Historical Development of the U.S Court Systems

Table of Content

During the colonization of North America by the English, they brought with them their legal system based on British Common Law. The settlers, who were already acquainted with this system, adopted it as a template for their own governance. As the colonies evolved into states and eventually formed the Union in the 18th century, they retained their Common Law governments. Nevertheless, Article III of the U.S. Articles of Confederation aimed to establish a federal court as the supreme court.

The court system in the United States is composed of state and federal courts, as defined by the Constitution. Each state has its own judicial system, while the federal court system encompasses several courts such as the U.S. Supreme Court, U.S. courts of appeal, U.S. district court, and specialized jurisdiction courts. The Supreme Court was established in 1789 and serves as the highest legal body nationwide, functioning as the ultimate appellate court.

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Comprised of nine members, including a chief justice and eight associate justices, the Supreme Court appoints its members through presidential nomination followed by Senate confirmation. Its primary function is to interpret the U.S. Constitution and ensure that both federal and state laws adhere to its stipulations. This prominent institution is located in Washington, D.C., within the premises of the Supreme Court Building.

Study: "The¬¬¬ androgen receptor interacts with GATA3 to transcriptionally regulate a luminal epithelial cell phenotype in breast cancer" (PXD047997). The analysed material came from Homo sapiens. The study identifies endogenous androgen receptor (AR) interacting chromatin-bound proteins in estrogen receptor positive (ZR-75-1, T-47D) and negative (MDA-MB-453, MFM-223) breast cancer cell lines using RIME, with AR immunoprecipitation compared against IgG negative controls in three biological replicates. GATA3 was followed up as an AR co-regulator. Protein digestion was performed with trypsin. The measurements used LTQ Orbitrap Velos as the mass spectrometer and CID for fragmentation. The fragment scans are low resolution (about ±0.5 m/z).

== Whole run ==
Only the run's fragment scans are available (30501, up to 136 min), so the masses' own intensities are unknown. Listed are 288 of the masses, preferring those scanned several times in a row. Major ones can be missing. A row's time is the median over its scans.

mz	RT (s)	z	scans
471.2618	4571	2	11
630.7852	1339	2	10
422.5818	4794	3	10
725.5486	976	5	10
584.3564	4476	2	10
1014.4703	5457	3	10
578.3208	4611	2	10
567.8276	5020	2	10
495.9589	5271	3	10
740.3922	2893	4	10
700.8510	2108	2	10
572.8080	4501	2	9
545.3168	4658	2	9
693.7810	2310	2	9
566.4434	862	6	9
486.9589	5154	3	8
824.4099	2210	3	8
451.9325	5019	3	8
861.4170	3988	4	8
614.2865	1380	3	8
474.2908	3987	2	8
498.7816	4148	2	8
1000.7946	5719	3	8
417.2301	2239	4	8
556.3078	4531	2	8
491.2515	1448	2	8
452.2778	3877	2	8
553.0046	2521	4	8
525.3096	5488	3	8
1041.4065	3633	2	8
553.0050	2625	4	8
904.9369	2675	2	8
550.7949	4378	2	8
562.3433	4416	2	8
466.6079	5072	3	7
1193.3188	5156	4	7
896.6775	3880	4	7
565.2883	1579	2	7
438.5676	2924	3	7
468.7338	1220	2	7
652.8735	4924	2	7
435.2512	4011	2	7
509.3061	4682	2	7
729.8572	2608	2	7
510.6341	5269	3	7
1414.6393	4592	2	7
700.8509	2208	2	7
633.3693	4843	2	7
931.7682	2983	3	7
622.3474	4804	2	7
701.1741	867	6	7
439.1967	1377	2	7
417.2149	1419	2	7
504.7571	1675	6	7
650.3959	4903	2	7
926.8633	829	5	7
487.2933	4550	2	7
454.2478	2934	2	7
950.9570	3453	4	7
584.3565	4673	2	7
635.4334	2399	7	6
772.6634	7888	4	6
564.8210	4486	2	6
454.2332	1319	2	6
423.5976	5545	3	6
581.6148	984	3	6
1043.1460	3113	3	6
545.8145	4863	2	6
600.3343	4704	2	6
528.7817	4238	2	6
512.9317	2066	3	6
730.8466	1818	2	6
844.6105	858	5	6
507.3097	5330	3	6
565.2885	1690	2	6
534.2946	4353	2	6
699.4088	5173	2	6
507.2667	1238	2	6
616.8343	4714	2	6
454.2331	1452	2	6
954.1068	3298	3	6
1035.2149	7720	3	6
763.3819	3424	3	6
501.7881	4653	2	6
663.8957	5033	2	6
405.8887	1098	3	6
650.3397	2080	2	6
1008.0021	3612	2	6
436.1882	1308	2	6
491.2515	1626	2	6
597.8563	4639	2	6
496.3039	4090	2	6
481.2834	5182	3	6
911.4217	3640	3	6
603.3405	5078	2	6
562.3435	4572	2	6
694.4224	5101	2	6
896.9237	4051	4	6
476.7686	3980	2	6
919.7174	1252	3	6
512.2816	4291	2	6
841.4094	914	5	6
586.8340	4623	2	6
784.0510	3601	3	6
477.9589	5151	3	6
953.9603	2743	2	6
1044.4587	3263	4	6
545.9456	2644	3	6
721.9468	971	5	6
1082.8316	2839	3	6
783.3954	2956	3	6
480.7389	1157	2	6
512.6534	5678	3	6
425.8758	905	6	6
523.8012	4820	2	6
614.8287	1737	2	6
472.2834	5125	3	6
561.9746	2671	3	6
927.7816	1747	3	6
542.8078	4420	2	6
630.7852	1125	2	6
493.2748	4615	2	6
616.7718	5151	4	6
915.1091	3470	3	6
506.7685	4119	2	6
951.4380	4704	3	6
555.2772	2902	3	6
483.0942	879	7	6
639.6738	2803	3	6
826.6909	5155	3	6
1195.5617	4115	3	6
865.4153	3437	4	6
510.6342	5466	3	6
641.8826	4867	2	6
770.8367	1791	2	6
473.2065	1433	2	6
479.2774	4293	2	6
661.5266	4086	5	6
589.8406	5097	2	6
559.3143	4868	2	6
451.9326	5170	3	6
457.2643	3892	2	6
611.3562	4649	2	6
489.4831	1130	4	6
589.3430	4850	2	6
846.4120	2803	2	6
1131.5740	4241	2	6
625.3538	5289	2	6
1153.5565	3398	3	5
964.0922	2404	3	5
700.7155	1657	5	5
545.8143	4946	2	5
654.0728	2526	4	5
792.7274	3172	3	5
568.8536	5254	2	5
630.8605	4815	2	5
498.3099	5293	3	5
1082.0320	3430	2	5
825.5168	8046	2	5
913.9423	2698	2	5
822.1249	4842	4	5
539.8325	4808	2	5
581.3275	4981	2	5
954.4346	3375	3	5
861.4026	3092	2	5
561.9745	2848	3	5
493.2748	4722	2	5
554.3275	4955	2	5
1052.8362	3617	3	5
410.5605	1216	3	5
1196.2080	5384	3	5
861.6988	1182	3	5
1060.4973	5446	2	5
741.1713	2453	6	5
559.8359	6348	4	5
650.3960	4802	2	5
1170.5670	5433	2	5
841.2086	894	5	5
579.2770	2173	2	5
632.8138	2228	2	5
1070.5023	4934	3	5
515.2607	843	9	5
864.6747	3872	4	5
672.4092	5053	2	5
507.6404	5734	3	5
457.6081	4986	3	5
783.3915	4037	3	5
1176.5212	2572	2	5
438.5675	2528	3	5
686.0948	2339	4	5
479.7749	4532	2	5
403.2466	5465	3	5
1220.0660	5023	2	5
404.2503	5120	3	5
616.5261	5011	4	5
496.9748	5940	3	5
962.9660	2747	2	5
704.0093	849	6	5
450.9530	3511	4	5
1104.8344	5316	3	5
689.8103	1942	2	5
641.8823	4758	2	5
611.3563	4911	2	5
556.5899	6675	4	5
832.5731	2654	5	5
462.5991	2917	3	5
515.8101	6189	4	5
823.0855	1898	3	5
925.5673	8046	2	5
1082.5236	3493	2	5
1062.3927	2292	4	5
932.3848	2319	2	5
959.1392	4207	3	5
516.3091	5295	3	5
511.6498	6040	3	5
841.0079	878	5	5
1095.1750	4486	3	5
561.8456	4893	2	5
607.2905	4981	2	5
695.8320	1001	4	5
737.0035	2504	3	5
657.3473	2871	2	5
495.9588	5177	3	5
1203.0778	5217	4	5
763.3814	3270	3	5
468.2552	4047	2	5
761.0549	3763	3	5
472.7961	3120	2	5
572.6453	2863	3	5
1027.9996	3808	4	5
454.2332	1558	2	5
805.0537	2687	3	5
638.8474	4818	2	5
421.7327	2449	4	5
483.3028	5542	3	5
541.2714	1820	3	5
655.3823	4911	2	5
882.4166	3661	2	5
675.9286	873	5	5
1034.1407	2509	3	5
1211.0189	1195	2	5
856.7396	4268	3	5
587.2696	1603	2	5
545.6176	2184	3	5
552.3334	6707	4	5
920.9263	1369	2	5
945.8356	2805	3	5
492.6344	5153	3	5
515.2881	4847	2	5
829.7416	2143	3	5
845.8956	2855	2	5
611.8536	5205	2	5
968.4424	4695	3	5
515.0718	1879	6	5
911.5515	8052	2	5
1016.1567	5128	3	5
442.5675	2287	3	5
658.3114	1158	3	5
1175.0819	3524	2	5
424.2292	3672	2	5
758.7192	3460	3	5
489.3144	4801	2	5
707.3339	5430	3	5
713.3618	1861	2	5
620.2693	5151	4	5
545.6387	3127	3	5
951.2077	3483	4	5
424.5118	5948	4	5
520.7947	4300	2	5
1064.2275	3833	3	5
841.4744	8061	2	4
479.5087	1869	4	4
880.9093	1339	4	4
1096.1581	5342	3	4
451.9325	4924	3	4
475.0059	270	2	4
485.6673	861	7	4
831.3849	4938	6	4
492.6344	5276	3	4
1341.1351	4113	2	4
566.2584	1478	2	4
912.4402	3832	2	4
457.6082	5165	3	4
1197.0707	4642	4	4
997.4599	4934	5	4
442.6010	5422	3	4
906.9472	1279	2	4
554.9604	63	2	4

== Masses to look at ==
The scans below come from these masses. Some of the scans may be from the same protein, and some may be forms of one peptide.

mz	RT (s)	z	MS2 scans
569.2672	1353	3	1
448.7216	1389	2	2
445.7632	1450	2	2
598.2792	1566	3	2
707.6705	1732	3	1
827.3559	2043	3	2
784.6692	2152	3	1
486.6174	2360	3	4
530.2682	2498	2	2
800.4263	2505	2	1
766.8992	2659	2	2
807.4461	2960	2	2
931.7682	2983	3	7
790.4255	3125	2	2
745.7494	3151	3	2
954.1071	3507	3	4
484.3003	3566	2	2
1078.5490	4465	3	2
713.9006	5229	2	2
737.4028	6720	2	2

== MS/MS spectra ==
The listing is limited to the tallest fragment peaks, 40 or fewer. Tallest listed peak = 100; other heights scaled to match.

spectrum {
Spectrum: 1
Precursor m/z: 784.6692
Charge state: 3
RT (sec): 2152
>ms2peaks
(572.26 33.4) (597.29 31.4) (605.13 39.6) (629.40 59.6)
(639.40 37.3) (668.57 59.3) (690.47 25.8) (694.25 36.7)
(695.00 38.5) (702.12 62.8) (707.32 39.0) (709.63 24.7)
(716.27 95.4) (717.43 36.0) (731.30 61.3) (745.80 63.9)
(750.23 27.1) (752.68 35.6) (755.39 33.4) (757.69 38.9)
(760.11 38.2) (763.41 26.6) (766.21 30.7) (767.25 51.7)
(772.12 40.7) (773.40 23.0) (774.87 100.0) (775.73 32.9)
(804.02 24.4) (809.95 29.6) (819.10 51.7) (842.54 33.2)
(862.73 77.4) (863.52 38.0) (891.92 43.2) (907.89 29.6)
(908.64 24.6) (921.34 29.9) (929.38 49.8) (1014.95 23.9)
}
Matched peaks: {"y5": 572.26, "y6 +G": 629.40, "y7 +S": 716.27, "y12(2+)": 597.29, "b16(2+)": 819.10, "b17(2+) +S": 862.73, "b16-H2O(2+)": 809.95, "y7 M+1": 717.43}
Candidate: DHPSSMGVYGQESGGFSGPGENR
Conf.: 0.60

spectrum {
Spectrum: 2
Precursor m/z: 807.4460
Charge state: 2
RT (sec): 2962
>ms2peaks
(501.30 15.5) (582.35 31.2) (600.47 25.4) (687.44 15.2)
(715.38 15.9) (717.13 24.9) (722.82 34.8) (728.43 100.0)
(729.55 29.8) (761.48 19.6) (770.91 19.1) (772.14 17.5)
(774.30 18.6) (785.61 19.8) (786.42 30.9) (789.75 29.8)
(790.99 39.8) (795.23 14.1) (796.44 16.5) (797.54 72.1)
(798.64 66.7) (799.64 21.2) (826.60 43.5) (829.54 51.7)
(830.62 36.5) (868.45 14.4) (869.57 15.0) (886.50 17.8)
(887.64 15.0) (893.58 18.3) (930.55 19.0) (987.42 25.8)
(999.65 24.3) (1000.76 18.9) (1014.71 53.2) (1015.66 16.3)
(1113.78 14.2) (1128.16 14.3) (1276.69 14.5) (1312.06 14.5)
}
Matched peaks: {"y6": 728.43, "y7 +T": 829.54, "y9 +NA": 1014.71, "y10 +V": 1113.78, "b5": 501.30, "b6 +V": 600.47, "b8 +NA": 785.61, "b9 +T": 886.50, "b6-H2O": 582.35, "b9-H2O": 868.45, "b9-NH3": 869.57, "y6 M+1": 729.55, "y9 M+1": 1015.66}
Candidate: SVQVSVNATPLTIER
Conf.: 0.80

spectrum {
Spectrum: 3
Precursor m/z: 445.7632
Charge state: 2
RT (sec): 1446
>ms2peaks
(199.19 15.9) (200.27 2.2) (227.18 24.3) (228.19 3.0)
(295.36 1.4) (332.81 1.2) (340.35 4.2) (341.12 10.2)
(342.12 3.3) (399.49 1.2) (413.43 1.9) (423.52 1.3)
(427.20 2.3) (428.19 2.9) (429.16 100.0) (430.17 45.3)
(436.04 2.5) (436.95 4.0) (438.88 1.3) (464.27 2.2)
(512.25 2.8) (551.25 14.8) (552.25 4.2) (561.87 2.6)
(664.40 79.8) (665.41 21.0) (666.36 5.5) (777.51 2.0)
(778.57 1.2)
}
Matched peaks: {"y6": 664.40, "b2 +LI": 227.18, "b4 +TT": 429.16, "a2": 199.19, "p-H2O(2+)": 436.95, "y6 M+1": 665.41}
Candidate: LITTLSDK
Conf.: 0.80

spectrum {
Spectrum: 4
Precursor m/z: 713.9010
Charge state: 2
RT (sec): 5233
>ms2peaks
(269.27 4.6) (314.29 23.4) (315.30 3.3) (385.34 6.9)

The court consists of nine members and various officers who help with its functioning. These officers, like the Counselor to the Chief Justice, Clerk, Librarian, Marshal, Reporter of Decisions, Court Counsel, Curator, Director of Information Technology, and Public Information Officer are chosen by either the Chief Justice or the Court. The Counselor acts as a personal aide to the Chief Justice.

The Clerk is in charge of handling Court filings and maintaining the Court’s records. The Reporter of Decisions is responsible for editing and publishing the Court’s opinions, both when they are announced and when they are published in permanent bound volumes of the United States Reports. The Public Information Officer handles media inquiries, informs the public about community outreach events, supervises the publication of the circuit’s annual report and other publications, and manages various sponsored websites.

According to the United States Courts for Ninth District, they are not involved in case information or state matters. The Court Library was established in 1935 when the Supreme Court Building in Washington, D.C. was opened. Before this, the Justices depended on their personal collections, the Library of Congress collections, and a private Conference Room collection by the mid-nineteenth century. In 1887, within the Office of the Marshal, the position of Librarian was created to supervise both the aforementioned collection and those in chambers.

According to the Supreme Court Historical Society, in 1948, the Librarian position became the fourth statutory officer of the Court. This change was made due to the growing library functions in the new building. The Marshal’s duties include calling the Court to order, maintaining order in the Courtroom, recording parts of arguments on audio tapes, and timing oral presentations to ensure appointed lawyers adhere to their assigned half-hour limits.

In addition, U.S State appellate courts typically comprise an intermediate appellate court and a higher-level appellate court known as the State Supreme court.

High-level appellate courts, also known as courts of last resort, are the final avenue for defendants appealing within the state court system. Once a high court makes a ruling on a case, no further appeal is possible. Unlike U.S. trial courts, appellate courts do not determine guilt or fault, call witnesses, employ juries, or investigate factual matters. However, they do assess potential legal issues and review court records while listening to arguments from both attorneys involved in the case. All states have supreme courts and 39 states possess intermediate appellate courts (Schmalleger, 2009).